17. The Jamie at Homes Food Network showed are 30 min., but have the feel of having been edited from a longer length. Maybe I just want them to be longer! I would like to see the whole series. And I would agree, NO CSI, not EVEN Miami. I used anellini in my soup, little rings. They were good. Not as much texture as ditalini, but gentle and nice. I like those very teensy ditalini that are almost like cut bucatini or perciatelli for this soup as well. (In the Western U.S., and, I see in the Wiki link, Canada too, for your visits home, we are lucky to have the 99 Ranch Supermarket chain. I believe it is mainly Taiwanese but I think of it as pan-Asian because it has an incredibly useful and ecumenical representation of Asian ingredients.)
  18. Oh my goodness so much good stuff. Erin, freakily, tonight was the night we ate my ceci soup w/pasta. My husband and son were effusive in their praise, and there was even the cheese sandwich, only ours were soldiers of toasted whole grain sourdough with melted soft blue. I had made it on Saturday. Peeled the chickpeas while watching a couple of Tivo'd Jamie at Homes. A cooked pound of chickpeas takes 2+ Jamies, zipping through commercials and stopping occasionally to consult on family matters or switch the laundry, I now know. Yes, the pale beige used contact lenses they do pile up. I've never been able to them any other way than one at a time, one of those contemplative kitchen activities. Also accompanied by LOLcatage, but then, everything is. Freaky! And I am so making that tofu dish... it must be absolutely heavenly with rice. I can get delicious deep-fried locally made fresh tofu at the pan-Asian supermarket. Bruce, that sausage and cream sauce was a constant when my son was little, he would request it, as when I was feeding him earlier and we were eating later. It rivals convenience food for ease... a de-cased sausage, a little hit of cream, his favorite farfalle. One of the preparations where you get reminded every time of the importance of the Parmigiano element. I got a kick out of the mental picture of your boys swooning, but yet, somehow, they recover to eat again!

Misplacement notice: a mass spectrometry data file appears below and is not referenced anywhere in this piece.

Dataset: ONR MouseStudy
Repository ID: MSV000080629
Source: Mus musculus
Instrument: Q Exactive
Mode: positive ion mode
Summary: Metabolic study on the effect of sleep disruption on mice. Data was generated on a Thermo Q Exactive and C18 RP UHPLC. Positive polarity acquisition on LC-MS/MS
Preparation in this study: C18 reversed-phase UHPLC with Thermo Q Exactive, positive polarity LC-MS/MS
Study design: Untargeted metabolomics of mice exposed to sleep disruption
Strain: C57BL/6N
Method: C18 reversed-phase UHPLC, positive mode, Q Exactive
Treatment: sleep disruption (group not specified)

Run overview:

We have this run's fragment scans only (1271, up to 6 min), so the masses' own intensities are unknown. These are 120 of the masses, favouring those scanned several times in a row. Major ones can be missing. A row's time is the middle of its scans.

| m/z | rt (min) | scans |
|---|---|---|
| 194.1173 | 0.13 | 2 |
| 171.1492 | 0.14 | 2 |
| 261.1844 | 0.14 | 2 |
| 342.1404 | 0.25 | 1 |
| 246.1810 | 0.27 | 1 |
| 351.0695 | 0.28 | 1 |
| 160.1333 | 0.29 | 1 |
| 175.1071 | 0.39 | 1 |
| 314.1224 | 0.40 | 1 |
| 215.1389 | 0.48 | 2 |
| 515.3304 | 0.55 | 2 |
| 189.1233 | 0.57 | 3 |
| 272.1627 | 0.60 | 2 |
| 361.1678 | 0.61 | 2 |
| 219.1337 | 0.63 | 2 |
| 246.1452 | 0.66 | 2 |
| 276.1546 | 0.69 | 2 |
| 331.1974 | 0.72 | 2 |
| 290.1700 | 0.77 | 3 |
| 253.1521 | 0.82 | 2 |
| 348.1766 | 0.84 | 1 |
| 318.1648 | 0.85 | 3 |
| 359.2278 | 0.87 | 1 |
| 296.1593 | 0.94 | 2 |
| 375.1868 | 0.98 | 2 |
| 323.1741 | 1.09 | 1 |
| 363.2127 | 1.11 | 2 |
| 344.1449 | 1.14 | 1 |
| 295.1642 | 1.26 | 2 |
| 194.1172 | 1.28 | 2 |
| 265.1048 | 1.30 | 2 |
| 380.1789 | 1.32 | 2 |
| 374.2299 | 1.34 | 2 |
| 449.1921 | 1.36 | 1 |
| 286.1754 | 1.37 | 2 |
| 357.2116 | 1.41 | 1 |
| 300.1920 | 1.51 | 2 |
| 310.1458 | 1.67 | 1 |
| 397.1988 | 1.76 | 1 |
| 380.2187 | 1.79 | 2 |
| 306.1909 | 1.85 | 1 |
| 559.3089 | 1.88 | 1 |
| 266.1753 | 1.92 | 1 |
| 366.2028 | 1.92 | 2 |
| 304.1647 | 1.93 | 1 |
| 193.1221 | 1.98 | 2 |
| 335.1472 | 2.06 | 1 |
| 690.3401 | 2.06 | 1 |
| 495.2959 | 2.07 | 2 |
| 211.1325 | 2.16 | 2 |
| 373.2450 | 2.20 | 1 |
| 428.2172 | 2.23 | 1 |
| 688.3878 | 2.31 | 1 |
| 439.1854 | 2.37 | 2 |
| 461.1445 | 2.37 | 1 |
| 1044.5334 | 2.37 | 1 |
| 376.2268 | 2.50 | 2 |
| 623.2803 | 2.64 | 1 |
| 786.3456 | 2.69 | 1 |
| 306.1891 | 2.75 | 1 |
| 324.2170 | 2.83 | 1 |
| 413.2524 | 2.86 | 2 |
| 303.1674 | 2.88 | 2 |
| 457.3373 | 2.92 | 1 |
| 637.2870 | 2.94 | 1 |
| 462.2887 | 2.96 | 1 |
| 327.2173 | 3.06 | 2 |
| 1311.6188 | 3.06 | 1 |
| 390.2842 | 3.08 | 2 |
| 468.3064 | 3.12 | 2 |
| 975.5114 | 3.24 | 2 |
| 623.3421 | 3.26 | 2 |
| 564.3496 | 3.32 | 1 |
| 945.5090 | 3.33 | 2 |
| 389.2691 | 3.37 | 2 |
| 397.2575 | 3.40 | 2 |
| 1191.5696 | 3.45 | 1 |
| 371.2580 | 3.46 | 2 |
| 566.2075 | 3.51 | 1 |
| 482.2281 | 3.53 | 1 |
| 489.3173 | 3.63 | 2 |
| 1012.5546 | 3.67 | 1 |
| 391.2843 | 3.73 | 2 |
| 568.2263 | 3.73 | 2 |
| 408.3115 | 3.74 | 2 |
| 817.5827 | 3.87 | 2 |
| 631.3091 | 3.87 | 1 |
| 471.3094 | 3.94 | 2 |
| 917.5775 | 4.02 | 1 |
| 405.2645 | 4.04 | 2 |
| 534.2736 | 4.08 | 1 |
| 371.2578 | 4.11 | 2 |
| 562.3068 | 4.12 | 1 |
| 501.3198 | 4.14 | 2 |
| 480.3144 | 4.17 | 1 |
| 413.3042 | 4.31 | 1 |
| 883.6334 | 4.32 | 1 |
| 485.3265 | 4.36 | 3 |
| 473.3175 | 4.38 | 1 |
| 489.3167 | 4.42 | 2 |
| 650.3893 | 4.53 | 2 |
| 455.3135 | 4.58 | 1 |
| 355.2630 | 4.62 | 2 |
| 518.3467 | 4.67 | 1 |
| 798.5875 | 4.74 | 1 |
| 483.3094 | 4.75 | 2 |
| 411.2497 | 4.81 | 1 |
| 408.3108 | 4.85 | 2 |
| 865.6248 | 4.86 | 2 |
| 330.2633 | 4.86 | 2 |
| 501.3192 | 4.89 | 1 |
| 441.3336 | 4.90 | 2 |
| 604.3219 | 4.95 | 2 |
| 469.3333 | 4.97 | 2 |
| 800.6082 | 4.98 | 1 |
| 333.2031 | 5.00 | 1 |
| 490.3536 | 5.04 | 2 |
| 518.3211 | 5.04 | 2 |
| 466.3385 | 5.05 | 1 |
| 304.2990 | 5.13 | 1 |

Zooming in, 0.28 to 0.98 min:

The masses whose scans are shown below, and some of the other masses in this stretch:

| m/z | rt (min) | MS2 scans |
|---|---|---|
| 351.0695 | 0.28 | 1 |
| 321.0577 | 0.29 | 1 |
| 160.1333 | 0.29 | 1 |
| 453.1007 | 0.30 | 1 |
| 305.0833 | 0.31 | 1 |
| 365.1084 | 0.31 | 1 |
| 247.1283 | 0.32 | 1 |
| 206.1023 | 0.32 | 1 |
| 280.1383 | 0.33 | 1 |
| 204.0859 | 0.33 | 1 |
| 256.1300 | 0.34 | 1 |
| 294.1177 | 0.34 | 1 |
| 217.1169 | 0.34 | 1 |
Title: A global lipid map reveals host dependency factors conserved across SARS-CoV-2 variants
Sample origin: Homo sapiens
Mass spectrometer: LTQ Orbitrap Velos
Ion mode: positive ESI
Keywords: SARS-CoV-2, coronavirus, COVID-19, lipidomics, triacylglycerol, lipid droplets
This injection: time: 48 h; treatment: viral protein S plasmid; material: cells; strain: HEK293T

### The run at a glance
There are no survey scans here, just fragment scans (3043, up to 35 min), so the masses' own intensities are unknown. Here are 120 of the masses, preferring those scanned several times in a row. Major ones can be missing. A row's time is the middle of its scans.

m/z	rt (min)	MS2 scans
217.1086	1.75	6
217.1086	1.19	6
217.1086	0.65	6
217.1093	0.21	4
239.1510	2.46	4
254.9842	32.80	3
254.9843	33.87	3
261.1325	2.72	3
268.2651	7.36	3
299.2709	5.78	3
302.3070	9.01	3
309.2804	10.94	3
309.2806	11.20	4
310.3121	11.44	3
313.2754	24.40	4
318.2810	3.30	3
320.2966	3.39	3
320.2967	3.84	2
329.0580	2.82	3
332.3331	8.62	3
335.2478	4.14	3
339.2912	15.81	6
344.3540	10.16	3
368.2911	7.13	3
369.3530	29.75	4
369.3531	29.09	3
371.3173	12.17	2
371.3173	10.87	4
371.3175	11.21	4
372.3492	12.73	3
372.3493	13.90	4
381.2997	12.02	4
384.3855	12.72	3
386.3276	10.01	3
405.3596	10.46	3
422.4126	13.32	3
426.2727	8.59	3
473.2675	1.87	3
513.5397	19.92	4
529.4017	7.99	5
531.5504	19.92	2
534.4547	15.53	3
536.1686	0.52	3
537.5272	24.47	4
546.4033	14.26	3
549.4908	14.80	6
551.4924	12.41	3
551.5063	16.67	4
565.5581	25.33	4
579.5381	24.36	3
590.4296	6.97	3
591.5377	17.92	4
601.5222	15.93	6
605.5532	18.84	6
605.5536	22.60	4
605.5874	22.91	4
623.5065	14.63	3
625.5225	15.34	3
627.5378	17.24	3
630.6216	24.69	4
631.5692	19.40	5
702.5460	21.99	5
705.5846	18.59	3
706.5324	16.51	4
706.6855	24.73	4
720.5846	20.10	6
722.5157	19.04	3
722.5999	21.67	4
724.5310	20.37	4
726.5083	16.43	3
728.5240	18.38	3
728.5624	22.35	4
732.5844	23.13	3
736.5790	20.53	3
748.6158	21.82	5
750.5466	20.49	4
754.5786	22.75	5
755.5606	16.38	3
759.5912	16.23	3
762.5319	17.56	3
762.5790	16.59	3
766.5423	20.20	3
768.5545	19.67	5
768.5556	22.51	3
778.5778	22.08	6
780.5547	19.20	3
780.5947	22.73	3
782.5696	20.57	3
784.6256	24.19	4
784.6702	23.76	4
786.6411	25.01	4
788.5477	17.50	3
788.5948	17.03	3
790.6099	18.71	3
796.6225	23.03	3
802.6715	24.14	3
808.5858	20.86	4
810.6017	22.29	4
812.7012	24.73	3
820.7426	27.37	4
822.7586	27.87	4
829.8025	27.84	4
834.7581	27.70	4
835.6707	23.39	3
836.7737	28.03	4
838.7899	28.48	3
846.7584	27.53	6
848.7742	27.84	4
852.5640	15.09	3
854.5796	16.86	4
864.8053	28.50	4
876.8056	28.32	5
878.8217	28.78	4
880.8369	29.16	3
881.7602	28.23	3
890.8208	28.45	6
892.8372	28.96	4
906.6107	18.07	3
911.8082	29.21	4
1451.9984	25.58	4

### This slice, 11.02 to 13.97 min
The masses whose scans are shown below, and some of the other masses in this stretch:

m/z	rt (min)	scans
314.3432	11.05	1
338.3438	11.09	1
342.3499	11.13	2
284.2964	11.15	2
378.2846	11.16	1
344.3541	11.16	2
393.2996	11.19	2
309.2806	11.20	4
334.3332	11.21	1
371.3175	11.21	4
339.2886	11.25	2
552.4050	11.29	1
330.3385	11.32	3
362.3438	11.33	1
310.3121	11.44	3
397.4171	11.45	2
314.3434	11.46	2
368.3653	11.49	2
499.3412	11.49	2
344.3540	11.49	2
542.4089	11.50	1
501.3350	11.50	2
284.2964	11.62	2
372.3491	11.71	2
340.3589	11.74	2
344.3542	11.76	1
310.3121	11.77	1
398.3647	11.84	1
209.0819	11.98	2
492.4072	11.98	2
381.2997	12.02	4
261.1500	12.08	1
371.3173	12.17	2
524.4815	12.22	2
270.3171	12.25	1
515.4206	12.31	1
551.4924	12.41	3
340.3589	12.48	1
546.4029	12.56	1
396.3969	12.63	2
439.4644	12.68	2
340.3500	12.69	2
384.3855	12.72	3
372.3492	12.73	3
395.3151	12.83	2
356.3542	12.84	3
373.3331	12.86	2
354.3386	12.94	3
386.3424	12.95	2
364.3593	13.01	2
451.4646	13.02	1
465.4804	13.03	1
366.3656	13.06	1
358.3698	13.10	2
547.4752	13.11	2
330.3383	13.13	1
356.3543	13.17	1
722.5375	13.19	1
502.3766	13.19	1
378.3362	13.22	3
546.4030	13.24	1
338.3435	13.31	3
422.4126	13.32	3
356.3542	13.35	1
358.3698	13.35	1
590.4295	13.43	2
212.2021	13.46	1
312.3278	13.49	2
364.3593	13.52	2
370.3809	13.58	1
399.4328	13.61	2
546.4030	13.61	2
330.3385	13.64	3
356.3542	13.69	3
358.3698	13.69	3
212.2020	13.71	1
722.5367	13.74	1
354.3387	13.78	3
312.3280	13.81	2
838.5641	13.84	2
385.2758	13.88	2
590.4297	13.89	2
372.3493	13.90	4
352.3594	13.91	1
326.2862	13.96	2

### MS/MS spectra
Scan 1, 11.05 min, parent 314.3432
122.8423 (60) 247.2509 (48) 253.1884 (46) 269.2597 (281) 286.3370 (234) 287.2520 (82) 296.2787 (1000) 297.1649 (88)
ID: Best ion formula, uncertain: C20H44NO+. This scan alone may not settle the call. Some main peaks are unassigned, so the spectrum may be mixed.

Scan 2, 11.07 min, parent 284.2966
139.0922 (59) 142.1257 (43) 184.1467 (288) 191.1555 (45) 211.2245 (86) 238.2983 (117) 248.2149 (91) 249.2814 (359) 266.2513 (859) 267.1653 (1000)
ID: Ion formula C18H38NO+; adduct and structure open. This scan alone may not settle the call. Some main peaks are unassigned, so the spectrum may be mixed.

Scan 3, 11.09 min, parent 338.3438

19. Great evocative account, Susan! Izzat electricity coming?
  20. All kinds of tomato sauce can be good, if made well, of couse. I was surprised when quite late in the U.S. Italian Food Frenzy Mario's basic tomato sauce included that carrot in there, like Italian-American gravies. Can't remember if any of Marcella's have carrot. She certainly uses carrot for mirepoix/sofrito bases, and as a veg on its own. An Italian chef who showed me the One True Way to Marinara (he never exactly said that, but it was understood) was disgusted by extra stuff in sauces. His marinara consisted of tomatoes or puree, peeled whole garlic clove, and way less basil than I would have used if I hadn't been following his instructions and wanting to report back honestly, salt, pepper (easy on the pepper), and olive oil. The garlic and basil were fished out before pureeing. (He was as hard-ass as Marcella.) I had already learned and happily employed making his sauce Marcella's genius point about watching for the oil to separate from the tomato. Now there's something a cook can use her whole life. It remains, to me, the ne plus ultra of marinaras. As his wife, who ran the front of the house, said during a Marinara conversation, "I think it is very nice if it is light -- it must be light." Not a way one would describe most tomato sauces of my acquaintance before this. I am trying to think of a Marcella dish that is NOT light. Is there one? Pork braised in milk wants to float up to the ceiling. Even meatballs... isn't this the book with the tiny meatballs baked w/rigatoni? Which manages to be as light and digestible as a leaf of lettuce. Erin, I love your connecting what ladies the world around create for people to eat with just a stovetop and a few local ingredients. I wish more people could see that it is all ONE cooking continuum. And I am SO making the sausage potato tomato dish. In Japanese supermarkets here we sometimes buy little sausages made with Kurobuta pork... might a coarsely-ground version of those work for the dish in Japan? I think Marcella suggests American breakfast-type sausages so that we don't fall for the fennel-seed juke.